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Re: The Digital Society Group

>>Without getting into too much detail, The Digital Society Group is
>>constructing a pure-technology infrastructure to provide for the
>>governance and existence of a complete digital society within a free
>>enterprise zone.
>The web site doesn't explain what methods you are using to establish these
>zones.   Do you have a mailing list set up for discussion?   The plan
>sounds interesting and ideologically supportable, but I'm skeptical.


I'm trying to get more docs online ASAP to explain things.

The physical free zones are very popular in the interational business
world, but I as a computer type had never heard of them other than Hong
Kong, etc.

When a country wants to set up a free zone, they come to Openworld and its
partner companies who do everything from clearing land, construction,
setting up businesses, schools, hospitals, etc. One of the soon to be
required components of a free zone installation is a digital infrastructure
to link all of the things together. We're talking smart cards for physical
structure security and personal ID, email, web hosting, net access, all
kinds of stuff.

Since we are building a "country" from scratch, rather than have to
automate paper workflows and do document management, the governance
processes are designed to be digital from the start.

Thus, to provide incorporation services to its citizens, a free zone allows
them to sign up via web browser, and the daily maintenance, processing and
management of the corporate records is also done almost exclusively via web
browser and email. Its fast, cheap, and requires far less labor than a
paper-based system. Another feature is that rather than maintaining the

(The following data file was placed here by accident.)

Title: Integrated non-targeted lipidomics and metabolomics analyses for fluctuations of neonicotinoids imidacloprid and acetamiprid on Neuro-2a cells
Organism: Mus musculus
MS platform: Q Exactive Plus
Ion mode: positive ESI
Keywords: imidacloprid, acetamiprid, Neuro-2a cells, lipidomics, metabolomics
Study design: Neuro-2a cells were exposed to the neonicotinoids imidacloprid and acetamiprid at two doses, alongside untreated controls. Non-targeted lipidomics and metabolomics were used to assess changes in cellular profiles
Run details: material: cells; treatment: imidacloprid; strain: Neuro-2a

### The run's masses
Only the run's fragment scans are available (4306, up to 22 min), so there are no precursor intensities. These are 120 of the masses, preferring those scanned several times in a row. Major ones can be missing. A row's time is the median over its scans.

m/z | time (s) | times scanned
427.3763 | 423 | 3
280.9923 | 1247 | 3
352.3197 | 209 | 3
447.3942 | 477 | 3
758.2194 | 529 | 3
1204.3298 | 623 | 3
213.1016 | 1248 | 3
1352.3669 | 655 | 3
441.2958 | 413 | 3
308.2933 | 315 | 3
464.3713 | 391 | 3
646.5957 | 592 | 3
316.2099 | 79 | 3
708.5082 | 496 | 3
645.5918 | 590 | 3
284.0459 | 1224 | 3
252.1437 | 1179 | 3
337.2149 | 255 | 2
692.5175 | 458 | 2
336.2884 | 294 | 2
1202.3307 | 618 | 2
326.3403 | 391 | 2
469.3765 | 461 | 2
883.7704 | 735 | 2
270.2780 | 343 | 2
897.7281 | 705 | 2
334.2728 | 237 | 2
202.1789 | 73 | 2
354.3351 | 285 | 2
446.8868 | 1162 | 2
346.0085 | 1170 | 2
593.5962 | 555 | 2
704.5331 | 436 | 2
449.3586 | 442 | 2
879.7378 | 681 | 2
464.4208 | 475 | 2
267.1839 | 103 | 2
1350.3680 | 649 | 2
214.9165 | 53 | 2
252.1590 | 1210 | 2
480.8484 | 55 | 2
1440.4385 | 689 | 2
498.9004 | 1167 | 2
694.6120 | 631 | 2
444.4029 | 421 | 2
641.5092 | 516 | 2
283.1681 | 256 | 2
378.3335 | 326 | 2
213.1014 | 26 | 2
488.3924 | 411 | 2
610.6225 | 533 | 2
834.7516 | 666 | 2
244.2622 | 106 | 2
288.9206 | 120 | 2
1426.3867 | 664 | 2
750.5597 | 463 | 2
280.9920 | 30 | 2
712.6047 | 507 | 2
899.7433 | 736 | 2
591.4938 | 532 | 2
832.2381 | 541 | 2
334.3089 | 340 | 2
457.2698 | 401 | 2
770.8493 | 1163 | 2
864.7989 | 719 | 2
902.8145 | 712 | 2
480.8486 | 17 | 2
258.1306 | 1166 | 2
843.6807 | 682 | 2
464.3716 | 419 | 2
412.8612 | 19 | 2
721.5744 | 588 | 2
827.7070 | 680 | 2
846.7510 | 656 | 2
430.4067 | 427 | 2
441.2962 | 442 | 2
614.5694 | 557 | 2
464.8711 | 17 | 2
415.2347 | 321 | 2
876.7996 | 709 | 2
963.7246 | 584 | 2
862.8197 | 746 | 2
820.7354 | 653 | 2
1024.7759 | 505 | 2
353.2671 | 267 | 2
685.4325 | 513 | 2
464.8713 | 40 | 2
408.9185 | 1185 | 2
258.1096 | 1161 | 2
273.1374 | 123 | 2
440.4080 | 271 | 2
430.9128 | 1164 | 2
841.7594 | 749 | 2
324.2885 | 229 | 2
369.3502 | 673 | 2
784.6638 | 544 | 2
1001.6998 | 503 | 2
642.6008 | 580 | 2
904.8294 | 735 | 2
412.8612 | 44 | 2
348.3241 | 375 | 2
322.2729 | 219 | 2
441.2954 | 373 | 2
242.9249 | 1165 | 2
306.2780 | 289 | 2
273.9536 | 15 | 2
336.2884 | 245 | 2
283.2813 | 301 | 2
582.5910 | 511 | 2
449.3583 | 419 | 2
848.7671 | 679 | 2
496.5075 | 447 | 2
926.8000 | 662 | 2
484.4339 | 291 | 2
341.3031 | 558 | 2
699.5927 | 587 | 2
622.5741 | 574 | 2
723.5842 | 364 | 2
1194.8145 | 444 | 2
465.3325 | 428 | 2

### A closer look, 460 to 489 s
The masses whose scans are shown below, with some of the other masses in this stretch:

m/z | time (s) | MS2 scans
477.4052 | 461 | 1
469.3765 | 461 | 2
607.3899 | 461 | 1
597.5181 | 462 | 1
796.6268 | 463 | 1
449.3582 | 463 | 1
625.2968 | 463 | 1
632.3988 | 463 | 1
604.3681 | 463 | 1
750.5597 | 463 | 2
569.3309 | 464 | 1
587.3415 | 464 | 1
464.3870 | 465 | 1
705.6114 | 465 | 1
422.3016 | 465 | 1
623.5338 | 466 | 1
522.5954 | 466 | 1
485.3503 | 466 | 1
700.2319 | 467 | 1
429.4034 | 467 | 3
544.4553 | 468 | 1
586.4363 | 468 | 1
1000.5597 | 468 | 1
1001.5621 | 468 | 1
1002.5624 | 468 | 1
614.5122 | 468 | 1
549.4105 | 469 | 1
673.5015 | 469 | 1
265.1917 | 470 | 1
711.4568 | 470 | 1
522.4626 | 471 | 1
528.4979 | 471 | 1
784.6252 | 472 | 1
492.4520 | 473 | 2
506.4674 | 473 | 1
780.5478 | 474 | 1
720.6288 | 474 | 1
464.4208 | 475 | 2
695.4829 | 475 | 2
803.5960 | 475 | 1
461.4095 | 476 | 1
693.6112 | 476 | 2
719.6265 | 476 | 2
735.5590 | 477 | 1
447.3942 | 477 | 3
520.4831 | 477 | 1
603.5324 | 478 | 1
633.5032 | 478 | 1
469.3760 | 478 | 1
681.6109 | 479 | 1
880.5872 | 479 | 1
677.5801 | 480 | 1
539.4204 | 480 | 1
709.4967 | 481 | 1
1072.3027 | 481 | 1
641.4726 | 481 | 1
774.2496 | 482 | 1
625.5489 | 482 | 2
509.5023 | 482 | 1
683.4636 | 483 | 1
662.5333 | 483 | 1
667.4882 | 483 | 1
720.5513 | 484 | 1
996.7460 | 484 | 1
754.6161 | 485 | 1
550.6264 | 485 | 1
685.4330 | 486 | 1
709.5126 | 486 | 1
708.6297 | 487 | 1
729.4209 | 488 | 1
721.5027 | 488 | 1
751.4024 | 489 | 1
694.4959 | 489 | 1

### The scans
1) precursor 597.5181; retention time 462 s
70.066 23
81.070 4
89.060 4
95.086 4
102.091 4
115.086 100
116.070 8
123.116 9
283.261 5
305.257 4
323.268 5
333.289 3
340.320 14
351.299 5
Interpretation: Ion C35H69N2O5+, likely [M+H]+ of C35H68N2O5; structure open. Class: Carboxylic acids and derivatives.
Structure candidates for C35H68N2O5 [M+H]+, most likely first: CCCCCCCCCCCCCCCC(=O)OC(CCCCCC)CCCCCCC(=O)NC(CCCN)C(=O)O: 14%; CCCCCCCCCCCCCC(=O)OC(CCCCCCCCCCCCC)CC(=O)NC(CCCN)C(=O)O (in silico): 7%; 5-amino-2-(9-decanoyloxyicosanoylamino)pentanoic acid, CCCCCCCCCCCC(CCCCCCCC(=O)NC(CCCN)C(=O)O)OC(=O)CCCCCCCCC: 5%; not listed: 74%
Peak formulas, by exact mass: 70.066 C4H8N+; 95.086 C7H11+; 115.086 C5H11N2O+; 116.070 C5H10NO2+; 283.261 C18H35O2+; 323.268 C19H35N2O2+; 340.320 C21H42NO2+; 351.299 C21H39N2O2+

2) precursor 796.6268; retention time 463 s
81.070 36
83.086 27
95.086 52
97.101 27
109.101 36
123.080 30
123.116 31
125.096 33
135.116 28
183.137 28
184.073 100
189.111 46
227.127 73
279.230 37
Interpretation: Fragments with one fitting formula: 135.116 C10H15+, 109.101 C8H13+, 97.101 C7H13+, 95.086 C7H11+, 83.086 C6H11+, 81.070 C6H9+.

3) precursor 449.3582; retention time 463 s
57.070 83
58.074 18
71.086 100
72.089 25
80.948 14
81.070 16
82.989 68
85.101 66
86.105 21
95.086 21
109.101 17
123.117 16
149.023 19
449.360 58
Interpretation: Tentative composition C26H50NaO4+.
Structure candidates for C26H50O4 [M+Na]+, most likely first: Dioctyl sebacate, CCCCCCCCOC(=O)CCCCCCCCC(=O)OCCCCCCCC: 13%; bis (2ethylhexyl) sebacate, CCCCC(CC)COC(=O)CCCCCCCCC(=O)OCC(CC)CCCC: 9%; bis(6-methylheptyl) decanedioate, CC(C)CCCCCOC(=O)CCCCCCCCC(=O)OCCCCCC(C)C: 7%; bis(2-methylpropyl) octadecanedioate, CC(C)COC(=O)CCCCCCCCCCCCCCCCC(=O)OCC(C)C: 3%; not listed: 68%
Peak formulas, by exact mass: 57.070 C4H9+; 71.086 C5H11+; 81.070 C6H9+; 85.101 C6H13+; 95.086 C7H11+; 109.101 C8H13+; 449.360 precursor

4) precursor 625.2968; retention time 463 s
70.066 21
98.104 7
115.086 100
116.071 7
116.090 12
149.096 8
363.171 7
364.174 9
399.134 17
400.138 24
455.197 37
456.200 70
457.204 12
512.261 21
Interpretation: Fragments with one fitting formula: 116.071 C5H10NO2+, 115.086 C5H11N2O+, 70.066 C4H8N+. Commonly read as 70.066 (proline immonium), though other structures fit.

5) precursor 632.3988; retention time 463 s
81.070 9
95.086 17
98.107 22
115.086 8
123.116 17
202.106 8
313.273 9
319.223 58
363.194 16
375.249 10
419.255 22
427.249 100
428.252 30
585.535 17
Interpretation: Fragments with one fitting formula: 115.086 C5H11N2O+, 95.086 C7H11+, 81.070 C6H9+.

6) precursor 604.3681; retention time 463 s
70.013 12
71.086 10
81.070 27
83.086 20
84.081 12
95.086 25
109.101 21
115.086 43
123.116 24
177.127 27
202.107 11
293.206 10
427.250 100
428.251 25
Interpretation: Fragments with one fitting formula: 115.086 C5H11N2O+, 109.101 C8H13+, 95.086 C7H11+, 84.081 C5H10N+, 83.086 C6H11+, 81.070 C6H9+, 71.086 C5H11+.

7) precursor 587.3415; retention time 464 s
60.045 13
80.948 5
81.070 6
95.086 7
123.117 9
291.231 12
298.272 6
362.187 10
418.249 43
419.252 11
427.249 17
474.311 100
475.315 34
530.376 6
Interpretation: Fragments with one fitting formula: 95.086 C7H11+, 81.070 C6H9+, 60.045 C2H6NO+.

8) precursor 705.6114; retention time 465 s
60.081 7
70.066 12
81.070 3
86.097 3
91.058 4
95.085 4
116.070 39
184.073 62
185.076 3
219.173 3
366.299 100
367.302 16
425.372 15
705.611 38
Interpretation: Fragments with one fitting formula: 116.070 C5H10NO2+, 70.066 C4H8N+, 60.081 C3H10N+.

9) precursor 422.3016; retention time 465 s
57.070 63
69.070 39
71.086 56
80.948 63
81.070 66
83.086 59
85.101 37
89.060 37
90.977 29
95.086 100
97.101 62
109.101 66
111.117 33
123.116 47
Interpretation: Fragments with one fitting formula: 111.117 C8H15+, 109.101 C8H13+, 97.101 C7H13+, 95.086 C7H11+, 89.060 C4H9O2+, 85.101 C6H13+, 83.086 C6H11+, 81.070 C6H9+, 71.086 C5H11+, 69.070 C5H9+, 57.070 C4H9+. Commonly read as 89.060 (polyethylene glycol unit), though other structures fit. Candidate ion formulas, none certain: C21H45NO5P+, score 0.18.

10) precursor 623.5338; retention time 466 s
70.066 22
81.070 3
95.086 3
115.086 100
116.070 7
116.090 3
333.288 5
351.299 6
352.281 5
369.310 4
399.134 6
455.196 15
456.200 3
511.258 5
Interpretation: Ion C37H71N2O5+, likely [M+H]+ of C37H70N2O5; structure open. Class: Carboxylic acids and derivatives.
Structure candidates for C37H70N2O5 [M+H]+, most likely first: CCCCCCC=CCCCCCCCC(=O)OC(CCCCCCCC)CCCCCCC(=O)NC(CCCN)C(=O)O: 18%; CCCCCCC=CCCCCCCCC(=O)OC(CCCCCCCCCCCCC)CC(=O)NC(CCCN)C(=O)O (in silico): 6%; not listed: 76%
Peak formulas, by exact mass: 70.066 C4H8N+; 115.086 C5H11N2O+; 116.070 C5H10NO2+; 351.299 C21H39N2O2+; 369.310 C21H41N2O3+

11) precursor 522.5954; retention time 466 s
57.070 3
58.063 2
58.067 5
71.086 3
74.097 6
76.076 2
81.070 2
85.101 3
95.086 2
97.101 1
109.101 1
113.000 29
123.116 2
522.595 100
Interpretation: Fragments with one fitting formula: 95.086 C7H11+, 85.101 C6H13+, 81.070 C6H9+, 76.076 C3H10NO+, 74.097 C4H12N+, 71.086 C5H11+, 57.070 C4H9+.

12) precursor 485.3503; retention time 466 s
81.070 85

records for the customer, the customer can log in via web browser and
update their own corporate record. (similar to Internic) This reduces labor
even further and reduces the cost of incorporation to around $100 per year
making instant offshore incorporation accessible to the general global
public for the first time.

That kind of solution applied across an entire governance and
communications infrastructure make for some radical things to become

Another concept being implemented is that each new free zone (being fully
wired) can easily replicate records and data with other free zones (they
will actually be required to for certain things) and thus a citizen in one
free zone can access banking, etc. services (even physical access) in
another. So, we see the emergence of a phsically distributed, digitally
cohesive network of "corporate states".

This lends to applications like data protection and hiding via distributed
storage or data sharing via common dataspaces and replication.

The technical methods to perform all of this work are a bit touchy. At the
risk of starting endless flame wars, I was looking at Lotus Bloats for its
replication and hierarchical security structure as well as easy forms to
web publishing and workflow management. That got shot down at the thought
of actually administrating the mess and also the costs are fairly
significant. The final nail in the coffin was the encryption key escrow
fiasco with the Swiss.

I was also looking at NT due to the nice database-to-web interface and the
fact that IIS 4 isn't too bad. But again software license costs are large
and who knows if Microsoft is doing, or will do, a key escrow deal for
future products? Who knows what they are doing now with NT on the OS level?

You can't run around making structures which allow people around the world
to move money and communicate anonymously, incorporate and have software
agents be owners of property and bank accounts without someone getting very
pissed off.

Thus, a good solution seems to be Linux in that its cheap, Unix is good for
multi-process routing, and the toolkits and components created by the
Digital Society can be easily moved into the public domin in some form or
another. Also, the export mess can be gotten around in one way or another.

Any comments? Any better alternatives than Linux?

The coding being done now is either cross-platform or prototype which will
be scrapped as soon as the kinks are worked out and the real fun can begin.

The Digital Society is purposefully working cheap and small to enable the
tools and communities to be deployed at as close as possible to no cost for
the end-user - that is the priority.

Most things are being coded from scratch to ensure security and keep the
costs low. Labor is cheap - when its your own.


Jalon Q. Zimmerman, Director
The Digital Society Group
A division of Openworld, Inc.

[email protected]
The government is not your mommy.